Winchester Crown Court Hears From Online Dating Fraud Victims
20 August 2014, 18:22 | Updated: 30 March 2016, 13:50
A victim of a dating website scam has spoken of how she was taken in by the "charming'' fraudster who was going to be her "prince'' and she was going to "spend the rest of her life with him''.
A number of women responded to the false profile of an "attractive middle-aged man'' on the match.com website, Winchester Crown Court has heard.
Once the relationship developed, the conspirators would start requesting money and the court has heard they gained a total of £220,000 - including £174,000 from one woman.
Simon Edwards, prosecuting, told the jury that they created a tale that the fake man, normally called James Richards, was due to receive a £1.5 million inheritance from his father but this was tied up by bureaucracy in India.
He said that at first the women would be asked for a £700 legal fee by a fake solicitor, Rod Thompson, and then the sums requested to help release the money increased from £10,000 to an "astonishing'' £100,000.
Brooke Boston, 28, of Common Lane, Titchfield, Hampshire, and Eberechi Ekpo, 26, of Adair Road, Southsea, both deny charges of conspiracy to defraud and money laundering.
Monty Emu, 28, of Adair Road, Southsea, and Adewunmi Nusi, 27, of Bomford Close, Hermitage, Berkshire, both deny money laundering.
The jury was told that Emmanuel Oko, 29, of Waverley Grove, Southsea, has pleaded guilty to conspiracy to defraud and money laundering and Chukwuka Ugwu, 28, of Somers Road, Southsea, has pleaded guilty to money laundering.
In a statement read to court, Deborah Cole said that she was first contacted by Richards on May 6 last year and she described him as "very charming'' and "attentive''.
After a couple of weeks he began to tell her that his parents had died and he had to travel to Manchester to sort out a house that he had inherited from his father and was being used by squatters.
She said that he then said he found out about the inheritance in India and flew to New Delhi to collect the money.
Ms Cole said that she then gave him £700 to pay for an affidavit required by the Indian authorities to release the inheritance, but became suspicious when Richards and his "solicitor'' Thompson said he needed £10,000 to pay the 1% inheritance tax but which she did not pay.
She explained that because she worked in banking she knew that this figure was incorrect and she suspected that Thompson was actually trying to con Richards.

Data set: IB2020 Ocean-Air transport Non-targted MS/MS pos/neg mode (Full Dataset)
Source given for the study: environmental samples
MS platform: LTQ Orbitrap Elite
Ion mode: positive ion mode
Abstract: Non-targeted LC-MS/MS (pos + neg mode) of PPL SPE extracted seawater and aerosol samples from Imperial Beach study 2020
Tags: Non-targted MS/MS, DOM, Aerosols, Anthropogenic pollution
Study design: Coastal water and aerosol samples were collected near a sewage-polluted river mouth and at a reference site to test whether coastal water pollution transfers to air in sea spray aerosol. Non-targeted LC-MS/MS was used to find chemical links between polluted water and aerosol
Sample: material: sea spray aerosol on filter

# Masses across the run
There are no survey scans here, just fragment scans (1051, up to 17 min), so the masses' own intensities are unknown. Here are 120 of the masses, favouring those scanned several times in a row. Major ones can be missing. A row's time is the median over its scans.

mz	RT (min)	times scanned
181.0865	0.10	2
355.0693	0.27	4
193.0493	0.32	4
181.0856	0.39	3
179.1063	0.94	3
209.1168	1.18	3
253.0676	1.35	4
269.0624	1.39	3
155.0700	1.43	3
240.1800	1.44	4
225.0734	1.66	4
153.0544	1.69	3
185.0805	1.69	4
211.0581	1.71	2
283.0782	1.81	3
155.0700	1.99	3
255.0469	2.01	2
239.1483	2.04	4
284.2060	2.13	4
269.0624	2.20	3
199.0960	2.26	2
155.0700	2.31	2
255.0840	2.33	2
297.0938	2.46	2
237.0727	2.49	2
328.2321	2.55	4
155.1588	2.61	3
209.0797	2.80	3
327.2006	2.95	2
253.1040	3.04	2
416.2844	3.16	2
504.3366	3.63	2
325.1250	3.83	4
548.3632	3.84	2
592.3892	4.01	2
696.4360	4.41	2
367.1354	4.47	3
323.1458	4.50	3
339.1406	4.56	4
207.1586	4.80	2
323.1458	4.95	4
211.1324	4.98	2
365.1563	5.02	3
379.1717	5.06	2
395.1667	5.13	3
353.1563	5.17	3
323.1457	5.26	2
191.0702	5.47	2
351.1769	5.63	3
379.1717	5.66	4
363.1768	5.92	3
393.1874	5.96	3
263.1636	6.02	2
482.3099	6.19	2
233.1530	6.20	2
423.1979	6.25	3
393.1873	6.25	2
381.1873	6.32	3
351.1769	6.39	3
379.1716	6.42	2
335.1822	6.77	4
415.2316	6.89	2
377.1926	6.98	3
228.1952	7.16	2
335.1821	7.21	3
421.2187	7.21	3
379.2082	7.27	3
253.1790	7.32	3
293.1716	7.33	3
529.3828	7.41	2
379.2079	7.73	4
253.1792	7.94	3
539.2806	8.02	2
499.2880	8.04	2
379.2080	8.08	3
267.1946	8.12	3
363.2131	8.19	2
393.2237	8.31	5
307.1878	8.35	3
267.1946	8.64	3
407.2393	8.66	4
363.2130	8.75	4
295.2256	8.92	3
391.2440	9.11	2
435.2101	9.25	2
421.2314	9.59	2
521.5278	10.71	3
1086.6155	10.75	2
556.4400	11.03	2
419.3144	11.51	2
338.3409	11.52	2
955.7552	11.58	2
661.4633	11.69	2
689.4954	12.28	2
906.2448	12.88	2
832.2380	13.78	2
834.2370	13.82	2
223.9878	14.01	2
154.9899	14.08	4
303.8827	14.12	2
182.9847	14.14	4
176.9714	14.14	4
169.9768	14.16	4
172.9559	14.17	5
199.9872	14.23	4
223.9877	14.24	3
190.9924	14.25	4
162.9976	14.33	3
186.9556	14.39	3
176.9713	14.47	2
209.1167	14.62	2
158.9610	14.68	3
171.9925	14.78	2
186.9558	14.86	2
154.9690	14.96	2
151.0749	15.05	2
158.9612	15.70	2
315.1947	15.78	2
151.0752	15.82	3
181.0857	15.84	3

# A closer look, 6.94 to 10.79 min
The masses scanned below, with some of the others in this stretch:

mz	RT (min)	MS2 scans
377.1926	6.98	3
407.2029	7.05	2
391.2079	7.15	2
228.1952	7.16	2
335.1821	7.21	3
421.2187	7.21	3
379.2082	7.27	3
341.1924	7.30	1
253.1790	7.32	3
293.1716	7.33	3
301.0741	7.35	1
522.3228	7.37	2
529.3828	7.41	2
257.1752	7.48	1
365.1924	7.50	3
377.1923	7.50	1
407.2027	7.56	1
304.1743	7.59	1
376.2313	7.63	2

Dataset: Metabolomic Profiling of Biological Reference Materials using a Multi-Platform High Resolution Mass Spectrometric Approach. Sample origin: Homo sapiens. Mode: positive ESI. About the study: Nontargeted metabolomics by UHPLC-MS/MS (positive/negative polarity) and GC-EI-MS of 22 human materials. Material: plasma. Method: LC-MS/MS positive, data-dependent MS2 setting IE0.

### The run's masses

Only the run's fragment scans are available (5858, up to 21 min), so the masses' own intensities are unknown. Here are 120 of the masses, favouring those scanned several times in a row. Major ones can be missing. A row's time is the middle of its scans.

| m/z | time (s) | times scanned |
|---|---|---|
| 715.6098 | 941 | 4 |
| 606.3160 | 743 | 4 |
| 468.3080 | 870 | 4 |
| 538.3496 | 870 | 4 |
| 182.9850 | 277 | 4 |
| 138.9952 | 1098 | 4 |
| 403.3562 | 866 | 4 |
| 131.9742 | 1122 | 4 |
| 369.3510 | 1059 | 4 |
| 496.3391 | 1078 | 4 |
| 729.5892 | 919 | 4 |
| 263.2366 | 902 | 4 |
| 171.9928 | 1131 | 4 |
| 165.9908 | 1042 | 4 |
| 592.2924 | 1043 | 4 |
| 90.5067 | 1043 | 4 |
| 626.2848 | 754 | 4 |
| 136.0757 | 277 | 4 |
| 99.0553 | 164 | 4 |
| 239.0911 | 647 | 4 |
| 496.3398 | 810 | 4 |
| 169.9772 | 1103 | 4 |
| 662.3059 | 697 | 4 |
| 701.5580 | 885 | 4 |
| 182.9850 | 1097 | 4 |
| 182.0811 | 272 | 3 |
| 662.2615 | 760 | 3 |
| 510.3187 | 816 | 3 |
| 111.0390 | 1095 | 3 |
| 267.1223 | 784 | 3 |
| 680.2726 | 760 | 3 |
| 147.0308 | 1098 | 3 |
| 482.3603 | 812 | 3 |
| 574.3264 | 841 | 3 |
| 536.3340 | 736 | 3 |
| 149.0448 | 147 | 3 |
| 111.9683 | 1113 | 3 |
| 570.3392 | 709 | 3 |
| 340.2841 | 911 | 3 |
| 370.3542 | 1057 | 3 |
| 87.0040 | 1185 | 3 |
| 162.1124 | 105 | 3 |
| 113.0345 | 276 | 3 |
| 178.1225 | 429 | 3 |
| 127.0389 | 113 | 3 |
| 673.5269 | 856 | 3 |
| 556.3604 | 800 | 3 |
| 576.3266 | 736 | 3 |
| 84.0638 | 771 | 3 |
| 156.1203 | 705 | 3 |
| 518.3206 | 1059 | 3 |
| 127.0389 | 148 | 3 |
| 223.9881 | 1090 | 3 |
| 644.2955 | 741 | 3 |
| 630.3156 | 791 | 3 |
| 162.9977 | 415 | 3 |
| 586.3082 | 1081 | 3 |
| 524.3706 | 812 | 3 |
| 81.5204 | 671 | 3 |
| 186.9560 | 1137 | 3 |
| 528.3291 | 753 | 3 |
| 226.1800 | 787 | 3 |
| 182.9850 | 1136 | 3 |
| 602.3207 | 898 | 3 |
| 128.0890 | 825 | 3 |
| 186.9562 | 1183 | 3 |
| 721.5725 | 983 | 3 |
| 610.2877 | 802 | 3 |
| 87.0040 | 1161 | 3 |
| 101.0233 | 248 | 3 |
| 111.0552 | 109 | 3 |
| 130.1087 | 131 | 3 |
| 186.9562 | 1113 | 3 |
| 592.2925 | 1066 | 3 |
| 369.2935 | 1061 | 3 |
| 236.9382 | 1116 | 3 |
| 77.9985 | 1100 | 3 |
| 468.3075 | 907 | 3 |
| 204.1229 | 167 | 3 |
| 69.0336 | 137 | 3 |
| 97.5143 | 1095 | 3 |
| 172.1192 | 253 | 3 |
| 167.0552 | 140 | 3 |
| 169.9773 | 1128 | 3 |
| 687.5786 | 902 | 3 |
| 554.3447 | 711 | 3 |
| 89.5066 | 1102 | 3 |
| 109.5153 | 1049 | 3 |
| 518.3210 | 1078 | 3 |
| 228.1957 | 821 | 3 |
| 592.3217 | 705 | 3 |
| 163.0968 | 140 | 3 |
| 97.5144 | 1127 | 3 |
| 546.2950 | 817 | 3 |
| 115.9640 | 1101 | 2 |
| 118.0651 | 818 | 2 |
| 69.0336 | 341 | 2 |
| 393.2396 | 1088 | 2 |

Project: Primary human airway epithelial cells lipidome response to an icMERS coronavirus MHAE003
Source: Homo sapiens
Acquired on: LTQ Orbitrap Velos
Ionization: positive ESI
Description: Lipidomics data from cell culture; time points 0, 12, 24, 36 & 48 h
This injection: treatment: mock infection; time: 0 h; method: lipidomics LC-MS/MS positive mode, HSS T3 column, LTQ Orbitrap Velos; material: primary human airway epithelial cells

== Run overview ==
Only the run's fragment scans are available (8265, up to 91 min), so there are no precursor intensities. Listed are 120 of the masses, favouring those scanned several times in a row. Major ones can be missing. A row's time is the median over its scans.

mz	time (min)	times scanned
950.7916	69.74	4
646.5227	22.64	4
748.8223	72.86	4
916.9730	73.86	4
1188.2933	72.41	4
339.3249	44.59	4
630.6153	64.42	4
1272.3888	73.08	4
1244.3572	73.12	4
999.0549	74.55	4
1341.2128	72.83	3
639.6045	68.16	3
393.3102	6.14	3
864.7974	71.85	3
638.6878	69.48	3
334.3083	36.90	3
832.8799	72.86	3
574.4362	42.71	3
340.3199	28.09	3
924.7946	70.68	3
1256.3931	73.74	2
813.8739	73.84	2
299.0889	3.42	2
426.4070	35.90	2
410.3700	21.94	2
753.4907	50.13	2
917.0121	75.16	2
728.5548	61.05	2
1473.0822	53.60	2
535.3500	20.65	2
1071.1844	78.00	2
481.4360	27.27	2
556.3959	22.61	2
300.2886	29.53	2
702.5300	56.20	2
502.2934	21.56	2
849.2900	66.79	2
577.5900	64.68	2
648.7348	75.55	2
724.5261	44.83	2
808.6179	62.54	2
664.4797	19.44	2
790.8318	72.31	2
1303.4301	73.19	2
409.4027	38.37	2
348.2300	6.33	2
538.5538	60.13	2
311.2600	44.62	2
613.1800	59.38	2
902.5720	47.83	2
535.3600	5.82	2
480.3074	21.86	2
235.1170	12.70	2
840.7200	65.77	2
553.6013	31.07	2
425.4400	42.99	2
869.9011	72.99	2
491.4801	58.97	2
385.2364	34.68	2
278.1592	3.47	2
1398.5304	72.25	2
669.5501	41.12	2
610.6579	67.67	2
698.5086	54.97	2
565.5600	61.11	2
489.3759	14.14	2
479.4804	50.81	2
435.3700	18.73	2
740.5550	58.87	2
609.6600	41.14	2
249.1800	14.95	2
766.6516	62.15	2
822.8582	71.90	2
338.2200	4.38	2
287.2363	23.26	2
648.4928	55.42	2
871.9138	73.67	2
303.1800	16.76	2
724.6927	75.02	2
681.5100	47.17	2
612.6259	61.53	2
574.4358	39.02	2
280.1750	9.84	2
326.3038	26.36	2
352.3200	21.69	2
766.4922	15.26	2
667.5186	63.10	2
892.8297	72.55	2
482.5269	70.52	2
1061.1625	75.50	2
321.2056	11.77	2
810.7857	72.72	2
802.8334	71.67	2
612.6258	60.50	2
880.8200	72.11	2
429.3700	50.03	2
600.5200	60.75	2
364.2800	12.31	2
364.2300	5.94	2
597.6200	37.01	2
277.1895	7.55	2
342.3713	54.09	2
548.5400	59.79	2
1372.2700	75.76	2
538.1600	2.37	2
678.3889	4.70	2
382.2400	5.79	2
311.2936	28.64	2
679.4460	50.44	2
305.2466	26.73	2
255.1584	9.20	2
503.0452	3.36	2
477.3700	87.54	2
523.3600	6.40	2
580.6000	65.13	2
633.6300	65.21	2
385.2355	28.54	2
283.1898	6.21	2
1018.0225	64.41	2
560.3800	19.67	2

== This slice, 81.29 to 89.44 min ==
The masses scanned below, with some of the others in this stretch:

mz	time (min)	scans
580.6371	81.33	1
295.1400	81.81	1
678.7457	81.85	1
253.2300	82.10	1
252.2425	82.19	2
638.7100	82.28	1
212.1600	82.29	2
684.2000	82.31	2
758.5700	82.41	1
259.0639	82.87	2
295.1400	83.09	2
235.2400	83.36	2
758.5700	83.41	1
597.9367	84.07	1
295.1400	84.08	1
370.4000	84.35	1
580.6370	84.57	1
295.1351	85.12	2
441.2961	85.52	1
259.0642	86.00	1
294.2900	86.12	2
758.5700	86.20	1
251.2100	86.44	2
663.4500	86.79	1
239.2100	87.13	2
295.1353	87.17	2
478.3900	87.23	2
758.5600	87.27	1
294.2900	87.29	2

Describing Richards as convincing, she said: "It all seemed so natural and rolled off his tongue, it didn't sound made up, it almost seemed rehearsed.
"James was very clever, he never directly asked for the money but he put you in the position where you wanted to help, you felt drawn in.''
When she found out it was a fraud, she said: "I was absolutely distraught, I cried my eyes out, I felt weak.
"I was shocked, I was crying, I felt I had been completely taken advantage of by a man who portrayed he was madly in love with me but it was all about the money.
"I wanted to find a relationship and find someone to spend the rest of my life with, he was going to be that man, he was my prince.''
She added: "You think you are never going to be conned but he completely convinced me.''
Another victim, Wendy Berry, said in her statement read to the court that she was contacted by Richards at the same time as she was being tested for, and subsequently diagnosed with, cancer.
She said that she became suspicious when she was told that Richards had inherited two houses and that she could live in one.
She told Richards that she could not afford to pay the £700 for the affidavit and when she tried to trace Thompson at his firm of solicitors she was told he did not work there and she was then contacted by the police.
Ms Berry said: "This has caused me more distress at a difficult time of my life.''
Sylvia Tai Sen Choy told the court that she was tricked into paying a total of £11,300 to Richards and Thompson.
She became suspicious when she was sent the same email twice and another one with someone else's name in it.
She said that she sent him a reply saying: "Hey Mr Gorgeous, thank you for your message but you have sent it to me before, do you think I am someone else?''
When she discovered it was a scam she emailed Richards saying: "Your story was incredibly believable, I wonder how many other hearts you have broken and vulnerable women's money you have stolen?''
Lorna Lacey said in her statement read to the court that she found the tale told by Richards believable as it was backed up by photos of him sitting on the aeroplane flying to India and at the hotel and swimming pool there.
She said: "I believed him completely, this seems odd but at the time he was very believable in the way he came over, at the time I had no reason to think otherwise.''
She said that she gave him £700 for the affidavit and another £3,500 towards the tax to be paid in India but she started to become suspicious when Richards said he had been injured in an accident in India and needed money to pay the hospital fees.
After paying £500 towards his flight home, she said that he continued to ask her for money but she refused.
She said: "James asked me again for the money and each time I said no. Eventually the call ended and I never heard from him again.''
The trial was adjourned until tomorrow.